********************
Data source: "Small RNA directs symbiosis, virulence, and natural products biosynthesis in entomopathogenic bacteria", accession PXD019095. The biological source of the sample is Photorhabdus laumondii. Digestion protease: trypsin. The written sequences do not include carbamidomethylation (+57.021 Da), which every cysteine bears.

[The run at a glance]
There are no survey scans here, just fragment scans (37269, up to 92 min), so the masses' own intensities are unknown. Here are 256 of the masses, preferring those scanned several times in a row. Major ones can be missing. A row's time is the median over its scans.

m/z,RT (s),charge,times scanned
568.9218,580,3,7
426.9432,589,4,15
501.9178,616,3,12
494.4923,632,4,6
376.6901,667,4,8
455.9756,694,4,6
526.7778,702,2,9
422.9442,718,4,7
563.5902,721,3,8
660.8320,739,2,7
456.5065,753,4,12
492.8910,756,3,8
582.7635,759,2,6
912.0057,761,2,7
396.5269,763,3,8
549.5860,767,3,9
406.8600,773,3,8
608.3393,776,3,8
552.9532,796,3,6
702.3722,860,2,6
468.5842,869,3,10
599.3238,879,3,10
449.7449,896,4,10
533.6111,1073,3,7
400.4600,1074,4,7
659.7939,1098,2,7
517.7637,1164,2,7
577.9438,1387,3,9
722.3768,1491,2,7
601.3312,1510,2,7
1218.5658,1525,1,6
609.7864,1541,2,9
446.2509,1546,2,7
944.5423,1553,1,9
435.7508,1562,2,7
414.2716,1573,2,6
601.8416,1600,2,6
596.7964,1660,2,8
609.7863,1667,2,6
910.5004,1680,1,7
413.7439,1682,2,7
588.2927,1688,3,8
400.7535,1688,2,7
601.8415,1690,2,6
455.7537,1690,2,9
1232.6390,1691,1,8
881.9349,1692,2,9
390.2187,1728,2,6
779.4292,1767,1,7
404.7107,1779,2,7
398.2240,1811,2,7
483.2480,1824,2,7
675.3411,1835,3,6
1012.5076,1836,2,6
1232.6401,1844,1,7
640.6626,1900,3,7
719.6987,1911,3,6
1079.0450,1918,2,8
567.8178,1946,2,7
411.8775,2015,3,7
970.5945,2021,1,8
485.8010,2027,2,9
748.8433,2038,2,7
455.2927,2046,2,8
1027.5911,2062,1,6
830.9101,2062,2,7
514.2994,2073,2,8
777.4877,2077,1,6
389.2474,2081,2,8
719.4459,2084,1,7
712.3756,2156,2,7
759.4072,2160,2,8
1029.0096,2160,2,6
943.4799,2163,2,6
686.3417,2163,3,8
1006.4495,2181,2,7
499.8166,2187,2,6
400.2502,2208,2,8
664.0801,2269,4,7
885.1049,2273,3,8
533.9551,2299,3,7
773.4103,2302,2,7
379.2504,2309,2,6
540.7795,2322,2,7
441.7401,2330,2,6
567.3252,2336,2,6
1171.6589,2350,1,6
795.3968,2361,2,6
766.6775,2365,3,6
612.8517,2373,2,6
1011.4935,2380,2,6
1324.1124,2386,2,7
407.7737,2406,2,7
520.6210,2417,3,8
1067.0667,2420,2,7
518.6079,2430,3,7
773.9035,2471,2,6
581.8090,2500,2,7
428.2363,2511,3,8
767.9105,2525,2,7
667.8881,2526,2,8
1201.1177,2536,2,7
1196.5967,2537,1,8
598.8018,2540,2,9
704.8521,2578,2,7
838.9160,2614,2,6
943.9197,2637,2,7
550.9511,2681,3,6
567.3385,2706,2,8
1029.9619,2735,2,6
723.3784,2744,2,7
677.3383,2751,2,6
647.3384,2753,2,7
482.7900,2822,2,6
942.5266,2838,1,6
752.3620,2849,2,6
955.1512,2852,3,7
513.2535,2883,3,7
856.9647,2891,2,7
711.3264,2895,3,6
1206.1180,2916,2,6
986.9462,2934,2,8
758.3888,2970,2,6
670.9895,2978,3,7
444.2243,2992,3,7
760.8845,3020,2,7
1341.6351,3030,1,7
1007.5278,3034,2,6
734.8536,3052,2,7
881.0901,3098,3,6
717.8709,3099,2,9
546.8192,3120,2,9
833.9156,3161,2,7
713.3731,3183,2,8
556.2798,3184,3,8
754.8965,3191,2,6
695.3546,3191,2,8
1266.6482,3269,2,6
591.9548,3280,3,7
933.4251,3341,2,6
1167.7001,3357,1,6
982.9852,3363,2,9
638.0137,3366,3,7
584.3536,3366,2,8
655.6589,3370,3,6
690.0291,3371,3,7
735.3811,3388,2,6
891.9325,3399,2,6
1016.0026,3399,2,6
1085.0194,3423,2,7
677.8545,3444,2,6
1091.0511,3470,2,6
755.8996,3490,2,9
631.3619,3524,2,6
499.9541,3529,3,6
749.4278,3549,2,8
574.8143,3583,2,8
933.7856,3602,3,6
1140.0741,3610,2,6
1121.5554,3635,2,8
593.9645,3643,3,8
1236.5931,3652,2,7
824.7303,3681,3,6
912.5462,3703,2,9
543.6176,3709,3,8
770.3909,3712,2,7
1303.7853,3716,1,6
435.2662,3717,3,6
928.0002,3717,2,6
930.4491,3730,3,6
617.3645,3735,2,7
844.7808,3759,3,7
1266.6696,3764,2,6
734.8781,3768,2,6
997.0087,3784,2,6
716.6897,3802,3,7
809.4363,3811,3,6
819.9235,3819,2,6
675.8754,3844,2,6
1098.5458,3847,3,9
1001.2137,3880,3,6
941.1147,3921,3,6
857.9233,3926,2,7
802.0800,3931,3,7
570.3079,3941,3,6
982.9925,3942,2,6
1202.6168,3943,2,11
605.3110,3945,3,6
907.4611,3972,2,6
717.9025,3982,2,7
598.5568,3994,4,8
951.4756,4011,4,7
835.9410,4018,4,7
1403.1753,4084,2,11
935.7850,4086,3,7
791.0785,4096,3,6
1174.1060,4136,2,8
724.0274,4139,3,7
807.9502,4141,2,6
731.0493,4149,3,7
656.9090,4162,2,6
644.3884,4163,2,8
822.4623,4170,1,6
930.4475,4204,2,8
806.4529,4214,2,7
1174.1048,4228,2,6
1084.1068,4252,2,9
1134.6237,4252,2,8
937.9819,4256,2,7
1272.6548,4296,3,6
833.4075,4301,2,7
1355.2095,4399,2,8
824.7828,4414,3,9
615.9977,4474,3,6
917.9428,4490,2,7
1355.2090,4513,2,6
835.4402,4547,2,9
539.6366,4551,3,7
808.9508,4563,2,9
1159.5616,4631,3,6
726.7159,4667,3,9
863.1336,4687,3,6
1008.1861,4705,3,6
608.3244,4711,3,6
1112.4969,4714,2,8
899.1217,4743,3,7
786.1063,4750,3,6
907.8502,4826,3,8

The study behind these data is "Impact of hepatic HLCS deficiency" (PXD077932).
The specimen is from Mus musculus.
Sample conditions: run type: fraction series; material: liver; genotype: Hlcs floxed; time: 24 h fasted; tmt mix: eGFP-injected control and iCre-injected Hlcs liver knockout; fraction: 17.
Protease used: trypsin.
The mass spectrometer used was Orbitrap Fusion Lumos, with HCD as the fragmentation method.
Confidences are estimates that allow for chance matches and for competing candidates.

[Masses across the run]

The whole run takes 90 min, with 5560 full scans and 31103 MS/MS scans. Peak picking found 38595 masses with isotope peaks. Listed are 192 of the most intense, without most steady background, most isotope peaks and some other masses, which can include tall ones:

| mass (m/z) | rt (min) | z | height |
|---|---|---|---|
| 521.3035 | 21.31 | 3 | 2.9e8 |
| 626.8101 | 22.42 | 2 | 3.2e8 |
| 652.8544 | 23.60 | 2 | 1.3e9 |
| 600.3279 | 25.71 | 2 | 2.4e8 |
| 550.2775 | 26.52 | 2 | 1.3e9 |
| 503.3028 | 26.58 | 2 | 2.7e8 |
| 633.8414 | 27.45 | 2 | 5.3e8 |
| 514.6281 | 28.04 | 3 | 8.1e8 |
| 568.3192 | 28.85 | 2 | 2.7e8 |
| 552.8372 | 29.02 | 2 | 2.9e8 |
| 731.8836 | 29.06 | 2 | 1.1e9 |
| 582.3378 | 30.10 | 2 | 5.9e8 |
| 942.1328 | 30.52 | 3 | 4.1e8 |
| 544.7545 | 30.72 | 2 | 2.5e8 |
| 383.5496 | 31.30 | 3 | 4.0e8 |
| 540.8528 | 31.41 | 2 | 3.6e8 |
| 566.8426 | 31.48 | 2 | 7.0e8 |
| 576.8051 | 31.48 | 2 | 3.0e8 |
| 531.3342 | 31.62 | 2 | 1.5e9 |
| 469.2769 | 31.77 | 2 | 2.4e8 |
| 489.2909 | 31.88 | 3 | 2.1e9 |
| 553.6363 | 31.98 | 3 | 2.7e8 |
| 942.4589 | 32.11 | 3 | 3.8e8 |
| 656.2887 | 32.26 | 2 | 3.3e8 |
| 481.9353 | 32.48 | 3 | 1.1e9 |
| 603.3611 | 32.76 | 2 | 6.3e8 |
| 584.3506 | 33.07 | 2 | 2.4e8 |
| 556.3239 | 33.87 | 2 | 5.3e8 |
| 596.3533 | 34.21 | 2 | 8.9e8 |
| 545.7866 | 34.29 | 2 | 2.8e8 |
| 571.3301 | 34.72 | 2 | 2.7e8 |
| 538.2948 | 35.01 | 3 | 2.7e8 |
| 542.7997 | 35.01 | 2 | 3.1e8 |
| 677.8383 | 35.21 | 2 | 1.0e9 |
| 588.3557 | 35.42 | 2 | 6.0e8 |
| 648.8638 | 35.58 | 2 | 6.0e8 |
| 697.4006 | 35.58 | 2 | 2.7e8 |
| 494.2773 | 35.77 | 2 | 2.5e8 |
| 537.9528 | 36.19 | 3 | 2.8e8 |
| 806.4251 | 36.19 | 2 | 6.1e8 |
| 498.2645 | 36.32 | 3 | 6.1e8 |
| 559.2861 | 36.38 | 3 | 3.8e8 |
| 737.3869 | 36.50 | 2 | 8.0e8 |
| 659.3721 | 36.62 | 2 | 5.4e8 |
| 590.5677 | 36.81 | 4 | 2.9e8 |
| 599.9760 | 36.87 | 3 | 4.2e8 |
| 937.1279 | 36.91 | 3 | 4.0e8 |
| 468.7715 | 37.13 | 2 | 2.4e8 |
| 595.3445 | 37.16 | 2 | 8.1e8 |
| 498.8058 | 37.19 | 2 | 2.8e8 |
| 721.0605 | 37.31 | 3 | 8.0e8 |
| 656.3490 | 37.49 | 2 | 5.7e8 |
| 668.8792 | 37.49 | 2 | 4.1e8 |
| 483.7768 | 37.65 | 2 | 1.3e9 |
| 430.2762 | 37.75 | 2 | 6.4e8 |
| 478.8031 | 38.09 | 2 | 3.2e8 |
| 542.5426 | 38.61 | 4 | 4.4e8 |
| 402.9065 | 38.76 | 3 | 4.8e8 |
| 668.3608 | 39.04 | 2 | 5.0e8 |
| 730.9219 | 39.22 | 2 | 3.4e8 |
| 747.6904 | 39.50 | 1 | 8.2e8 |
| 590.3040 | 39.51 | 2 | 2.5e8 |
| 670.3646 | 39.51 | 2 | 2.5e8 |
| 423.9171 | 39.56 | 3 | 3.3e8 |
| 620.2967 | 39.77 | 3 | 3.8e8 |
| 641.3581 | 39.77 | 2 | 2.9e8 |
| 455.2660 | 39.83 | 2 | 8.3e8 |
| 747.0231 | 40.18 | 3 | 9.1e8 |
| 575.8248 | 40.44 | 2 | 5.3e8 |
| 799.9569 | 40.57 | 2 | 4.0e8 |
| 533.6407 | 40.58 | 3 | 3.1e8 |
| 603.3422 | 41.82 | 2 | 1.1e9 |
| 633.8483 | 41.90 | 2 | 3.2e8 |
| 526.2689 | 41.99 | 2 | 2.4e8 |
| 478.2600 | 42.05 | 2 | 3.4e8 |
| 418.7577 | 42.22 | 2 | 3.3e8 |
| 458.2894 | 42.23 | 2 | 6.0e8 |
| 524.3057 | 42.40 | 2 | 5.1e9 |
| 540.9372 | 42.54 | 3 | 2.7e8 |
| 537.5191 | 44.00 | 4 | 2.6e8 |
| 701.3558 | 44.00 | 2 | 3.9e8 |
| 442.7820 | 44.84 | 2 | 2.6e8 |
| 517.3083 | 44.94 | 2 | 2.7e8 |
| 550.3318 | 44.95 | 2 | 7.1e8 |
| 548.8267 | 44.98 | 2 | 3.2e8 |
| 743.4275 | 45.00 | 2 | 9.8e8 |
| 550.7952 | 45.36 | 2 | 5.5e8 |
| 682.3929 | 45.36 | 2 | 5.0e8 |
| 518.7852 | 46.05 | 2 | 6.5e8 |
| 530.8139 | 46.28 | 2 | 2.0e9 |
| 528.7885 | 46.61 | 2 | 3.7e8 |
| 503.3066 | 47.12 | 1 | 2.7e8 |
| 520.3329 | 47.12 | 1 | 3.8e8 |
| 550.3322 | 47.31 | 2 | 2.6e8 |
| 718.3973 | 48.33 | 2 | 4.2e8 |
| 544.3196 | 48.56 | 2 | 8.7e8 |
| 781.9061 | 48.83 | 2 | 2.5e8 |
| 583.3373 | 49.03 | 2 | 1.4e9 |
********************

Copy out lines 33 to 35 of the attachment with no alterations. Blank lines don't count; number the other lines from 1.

722.3768,1491,2,7
601.3312,1510,2,7
1218.5658,1525,1,6